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May 07, 2015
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Apache ORC Launches as a Top-Level Project

Two weeks ago, Apache ORC became an Apache top-level project within the Apache Software Foundation (ASF). This step represents a major step forward for the project, and it is representative of its momentum been built by a broad community of developers.

What is ORC and why is it useful?

Back in January 2013, we created ORC files as part of the Stinger initiative to massively speed up Apache Hive and improve the storage efficiency of data stored in Apache Hadoop. We added it as a feature of Hive for two reasons:

  1. To ensure that it would be well integrated with Hive
  2. To ensure that storing data in ORC format would be as simple as stating “stored as ORC” to your table definition.

In the last two years, many of the features that we’ve added to Hive, such as vectorization, ACID, predicate push down and LLAP, support ORC first, and follow up with other storage formats later.

ORC is a self-describing, type-aware columnar file format designed for Hadoop workloads. It is optimized for large streaming reads, but with integrated support for finding required rows quickly. Storing data in a columnar format lets the reader read, decompress, and process only the values that are required for the current query. Because ORC files are type-aware, the writer chooses the most appropriate encoding for the type and builds an internal index as the file is written.

Predicate pushdown uses those indexes to determine which stripes in a file need to be read for a particular query and the row indexes can narrow the search to a particular set of 10,000 rows. ORC supports the complete set of types in Hive, including the complex types: structs, lists, maps, and unions.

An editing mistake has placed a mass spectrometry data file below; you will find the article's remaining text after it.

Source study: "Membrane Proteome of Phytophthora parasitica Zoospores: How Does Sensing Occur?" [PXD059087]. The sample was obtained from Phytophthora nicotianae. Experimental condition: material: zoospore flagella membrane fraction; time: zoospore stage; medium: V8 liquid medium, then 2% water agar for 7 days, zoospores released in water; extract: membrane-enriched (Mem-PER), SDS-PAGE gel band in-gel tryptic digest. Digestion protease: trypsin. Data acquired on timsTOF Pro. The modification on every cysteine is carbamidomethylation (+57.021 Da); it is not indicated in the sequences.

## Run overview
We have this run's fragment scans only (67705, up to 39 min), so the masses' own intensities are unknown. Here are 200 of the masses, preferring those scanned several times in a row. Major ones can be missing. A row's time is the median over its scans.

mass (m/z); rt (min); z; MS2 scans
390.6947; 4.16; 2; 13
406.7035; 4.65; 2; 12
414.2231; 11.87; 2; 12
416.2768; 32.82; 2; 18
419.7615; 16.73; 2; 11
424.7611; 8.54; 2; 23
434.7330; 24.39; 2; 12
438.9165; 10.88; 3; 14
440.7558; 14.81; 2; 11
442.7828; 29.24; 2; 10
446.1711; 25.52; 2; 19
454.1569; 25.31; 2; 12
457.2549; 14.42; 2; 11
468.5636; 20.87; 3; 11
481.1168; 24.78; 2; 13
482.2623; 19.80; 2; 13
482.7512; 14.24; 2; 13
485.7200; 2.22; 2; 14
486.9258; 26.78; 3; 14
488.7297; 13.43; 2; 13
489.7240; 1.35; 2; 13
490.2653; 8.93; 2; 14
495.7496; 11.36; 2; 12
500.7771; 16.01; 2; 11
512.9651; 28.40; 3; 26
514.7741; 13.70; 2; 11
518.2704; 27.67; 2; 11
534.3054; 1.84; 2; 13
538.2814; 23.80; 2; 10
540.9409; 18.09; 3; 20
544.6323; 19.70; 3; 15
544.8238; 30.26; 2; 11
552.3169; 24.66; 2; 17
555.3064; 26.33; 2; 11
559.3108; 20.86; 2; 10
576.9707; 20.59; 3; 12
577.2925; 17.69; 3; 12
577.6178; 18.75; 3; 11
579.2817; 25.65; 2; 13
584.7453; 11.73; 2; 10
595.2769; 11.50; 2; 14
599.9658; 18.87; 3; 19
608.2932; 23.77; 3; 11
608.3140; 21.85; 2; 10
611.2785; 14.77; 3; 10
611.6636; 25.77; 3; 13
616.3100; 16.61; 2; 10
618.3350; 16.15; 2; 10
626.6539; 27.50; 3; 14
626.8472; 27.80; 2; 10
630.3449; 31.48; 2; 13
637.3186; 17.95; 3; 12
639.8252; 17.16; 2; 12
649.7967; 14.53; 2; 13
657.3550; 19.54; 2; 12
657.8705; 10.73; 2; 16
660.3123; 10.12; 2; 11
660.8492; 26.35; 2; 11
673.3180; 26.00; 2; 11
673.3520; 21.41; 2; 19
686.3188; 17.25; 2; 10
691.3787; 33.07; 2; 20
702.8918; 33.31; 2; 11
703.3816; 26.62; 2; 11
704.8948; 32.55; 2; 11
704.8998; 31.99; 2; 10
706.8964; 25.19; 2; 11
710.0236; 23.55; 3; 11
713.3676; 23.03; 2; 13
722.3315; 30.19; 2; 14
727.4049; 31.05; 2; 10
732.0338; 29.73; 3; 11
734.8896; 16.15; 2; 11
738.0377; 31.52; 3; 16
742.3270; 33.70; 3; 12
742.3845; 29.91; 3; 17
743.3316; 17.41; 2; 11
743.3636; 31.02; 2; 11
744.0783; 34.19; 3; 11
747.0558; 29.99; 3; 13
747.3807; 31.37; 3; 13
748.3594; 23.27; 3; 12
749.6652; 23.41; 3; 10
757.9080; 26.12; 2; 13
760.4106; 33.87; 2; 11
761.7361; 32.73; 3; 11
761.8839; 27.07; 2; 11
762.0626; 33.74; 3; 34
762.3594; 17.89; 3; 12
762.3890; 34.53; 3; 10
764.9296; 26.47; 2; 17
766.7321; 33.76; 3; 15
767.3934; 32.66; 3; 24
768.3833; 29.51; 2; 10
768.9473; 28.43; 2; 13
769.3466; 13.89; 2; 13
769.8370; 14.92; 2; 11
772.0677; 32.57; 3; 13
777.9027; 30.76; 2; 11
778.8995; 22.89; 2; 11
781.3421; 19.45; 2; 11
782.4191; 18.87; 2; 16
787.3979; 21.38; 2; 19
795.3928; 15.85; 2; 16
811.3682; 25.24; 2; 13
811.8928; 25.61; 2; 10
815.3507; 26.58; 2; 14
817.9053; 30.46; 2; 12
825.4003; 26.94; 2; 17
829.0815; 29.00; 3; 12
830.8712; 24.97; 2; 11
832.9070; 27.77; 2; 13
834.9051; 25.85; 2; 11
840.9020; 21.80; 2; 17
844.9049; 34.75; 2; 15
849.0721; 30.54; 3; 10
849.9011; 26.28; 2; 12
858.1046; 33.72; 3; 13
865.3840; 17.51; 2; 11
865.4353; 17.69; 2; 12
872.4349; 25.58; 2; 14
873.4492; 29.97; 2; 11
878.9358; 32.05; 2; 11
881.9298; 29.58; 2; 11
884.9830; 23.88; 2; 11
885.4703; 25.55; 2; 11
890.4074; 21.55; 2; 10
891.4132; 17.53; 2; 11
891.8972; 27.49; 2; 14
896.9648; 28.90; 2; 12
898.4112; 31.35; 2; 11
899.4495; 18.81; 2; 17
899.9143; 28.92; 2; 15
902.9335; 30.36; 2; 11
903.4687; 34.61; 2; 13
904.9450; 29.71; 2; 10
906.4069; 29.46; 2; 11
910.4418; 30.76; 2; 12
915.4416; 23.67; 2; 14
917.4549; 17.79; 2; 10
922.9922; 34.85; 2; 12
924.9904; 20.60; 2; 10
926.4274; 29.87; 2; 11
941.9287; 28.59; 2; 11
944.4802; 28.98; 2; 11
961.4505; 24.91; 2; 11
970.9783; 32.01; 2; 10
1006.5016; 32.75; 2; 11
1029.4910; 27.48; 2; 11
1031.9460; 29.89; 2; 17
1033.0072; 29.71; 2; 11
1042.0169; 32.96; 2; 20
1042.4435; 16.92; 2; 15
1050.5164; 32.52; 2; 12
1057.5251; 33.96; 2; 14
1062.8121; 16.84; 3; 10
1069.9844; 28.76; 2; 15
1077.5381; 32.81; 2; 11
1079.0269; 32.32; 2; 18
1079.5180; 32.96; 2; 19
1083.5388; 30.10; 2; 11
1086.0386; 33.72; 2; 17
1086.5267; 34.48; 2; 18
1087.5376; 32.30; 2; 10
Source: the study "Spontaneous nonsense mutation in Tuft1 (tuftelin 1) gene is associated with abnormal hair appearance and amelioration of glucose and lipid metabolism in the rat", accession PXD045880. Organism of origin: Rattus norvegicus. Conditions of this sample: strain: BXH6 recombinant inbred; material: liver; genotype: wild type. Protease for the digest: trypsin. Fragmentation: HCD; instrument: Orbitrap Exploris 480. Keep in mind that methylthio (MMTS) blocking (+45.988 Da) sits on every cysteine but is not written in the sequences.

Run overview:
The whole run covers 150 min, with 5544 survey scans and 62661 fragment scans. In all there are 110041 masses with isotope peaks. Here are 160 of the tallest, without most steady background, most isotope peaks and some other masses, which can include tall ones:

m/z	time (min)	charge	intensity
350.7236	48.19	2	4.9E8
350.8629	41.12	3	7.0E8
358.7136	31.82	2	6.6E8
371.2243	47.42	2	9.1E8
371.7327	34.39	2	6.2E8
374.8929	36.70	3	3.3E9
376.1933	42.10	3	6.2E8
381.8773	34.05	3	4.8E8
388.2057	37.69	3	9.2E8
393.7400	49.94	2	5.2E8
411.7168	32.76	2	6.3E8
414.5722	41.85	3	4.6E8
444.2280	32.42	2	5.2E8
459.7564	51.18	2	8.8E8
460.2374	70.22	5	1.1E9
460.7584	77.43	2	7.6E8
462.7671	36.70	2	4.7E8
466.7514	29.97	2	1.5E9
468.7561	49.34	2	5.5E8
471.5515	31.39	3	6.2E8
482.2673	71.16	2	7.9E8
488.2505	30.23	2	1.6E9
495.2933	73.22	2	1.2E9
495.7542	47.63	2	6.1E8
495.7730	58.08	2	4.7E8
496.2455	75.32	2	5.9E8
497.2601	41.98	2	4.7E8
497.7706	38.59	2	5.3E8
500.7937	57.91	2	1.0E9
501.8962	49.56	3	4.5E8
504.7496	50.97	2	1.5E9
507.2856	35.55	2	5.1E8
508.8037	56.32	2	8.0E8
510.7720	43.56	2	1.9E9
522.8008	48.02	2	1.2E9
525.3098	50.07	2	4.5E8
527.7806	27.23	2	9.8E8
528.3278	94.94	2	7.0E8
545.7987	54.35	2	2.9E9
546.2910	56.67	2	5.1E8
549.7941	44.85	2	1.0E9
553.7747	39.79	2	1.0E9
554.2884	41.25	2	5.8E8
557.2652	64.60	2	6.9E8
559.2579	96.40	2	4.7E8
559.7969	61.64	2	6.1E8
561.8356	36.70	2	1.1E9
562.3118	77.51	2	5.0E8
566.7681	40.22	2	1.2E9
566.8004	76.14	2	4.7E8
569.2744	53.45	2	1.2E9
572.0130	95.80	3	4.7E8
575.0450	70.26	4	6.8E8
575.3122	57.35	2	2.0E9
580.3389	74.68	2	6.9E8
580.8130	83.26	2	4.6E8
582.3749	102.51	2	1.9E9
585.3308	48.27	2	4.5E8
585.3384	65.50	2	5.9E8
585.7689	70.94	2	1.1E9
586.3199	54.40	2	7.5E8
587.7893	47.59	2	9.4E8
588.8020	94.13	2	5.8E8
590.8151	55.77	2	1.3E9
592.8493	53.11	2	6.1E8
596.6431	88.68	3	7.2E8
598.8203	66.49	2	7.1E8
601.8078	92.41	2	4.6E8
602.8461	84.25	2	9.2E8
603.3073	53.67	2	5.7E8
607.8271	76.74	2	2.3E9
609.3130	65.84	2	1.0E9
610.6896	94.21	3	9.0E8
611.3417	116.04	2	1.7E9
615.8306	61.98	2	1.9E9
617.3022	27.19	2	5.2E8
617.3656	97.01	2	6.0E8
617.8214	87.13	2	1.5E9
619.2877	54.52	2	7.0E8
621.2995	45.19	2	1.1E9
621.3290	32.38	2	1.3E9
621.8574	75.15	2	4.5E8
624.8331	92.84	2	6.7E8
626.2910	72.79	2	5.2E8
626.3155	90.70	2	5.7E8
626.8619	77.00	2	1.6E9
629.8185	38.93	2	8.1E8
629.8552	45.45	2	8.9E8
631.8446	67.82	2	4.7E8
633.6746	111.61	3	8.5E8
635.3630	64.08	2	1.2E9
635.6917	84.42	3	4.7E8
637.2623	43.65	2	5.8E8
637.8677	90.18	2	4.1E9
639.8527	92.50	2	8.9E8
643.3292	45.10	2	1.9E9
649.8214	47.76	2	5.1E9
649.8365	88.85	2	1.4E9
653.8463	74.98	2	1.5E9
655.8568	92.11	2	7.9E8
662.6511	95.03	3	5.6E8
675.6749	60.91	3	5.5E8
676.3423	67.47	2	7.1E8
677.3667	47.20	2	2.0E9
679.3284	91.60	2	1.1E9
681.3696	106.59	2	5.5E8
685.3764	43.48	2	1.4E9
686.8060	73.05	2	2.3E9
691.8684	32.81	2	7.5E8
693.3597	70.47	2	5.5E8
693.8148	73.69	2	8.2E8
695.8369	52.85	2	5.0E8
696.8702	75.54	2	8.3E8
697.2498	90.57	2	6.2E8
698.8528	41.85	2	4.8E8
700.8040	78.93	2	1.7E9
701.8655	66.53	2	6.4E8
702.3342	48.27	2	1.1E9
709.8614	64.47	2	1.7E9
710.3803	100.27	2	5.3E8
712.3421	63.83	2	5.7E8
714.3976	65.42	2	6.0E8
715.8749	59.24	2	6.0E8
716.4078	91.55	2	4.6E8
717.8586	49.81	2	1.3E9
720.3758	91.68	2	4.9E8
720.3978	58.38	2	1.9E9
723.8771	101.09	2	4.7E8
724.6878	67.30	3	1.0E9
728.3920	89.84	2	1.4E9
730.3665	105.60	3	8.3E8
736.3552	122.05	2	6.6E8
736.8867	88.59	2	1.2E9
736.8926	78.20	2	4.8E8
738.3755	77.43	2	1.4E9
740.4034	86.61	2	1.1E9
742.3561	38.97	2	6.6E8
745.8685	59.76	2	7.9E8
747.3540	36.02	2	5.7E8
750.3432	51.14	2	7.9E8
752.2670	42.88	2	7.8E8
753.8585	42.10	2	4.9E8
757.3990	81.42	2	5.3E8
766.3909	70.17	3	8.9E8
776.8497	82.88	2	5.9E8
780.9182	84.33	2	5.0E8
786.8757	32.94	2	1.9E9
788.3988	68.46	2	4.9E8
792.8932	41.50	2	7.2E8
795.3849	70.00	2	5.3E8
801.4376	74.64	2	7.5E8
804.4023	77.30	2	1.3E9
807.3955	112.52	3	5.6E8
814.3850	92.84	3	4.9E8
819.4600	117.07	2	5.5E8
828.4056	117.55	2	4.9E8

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What does this mean for current and new ORC users?

Many large Hadoop users have adopted ORC. For instance, Facebook uses ORC to save tens of petabytes in their data warehouse and demonstrated that ORC is significantly faster than RC File or Parquet.

The growing use and acceptance of ORC has encouraged additional Hadoop execution engines, such as Apache Pig, Map-Reduce, Cascading, and Apache Spark to support reading and writing ORC. However, there are concerns that depending on the large Hive jar that contains ORC pulls in a lot of other projects that Hive depends on. To better support these non-Hive users, we decided to split off from Hive and become a separate project. This will not only allow us to support Hive, but also provide a much more streamlined jar, documentation and help for users outside of Hive.

Although Hadoop and its ecosystem are largely written in Java, there are a lot of applications in other languages that would like to natively access ORC files in HDFS. Hortonworks, HP, and Microsoft are developing a pure C++ ORC reader and writer that enables C++ applications to read and write ORC files efficiently without Java. That code will also be moved into Apache ORC and released together with the Java implementation.

What’s next for ORC?

Next steps for ORC include more powerful indexes, such as bloom filters that let the ORC reader quickly narrow the search when looking for specific values in an unsorted column. We are also working on column encryption for ORC files that will let users encrypt sensitive columns while leaving other columns in the clear.

Finally, look for more performance optimizations as we make reading and writing ORC files even faster.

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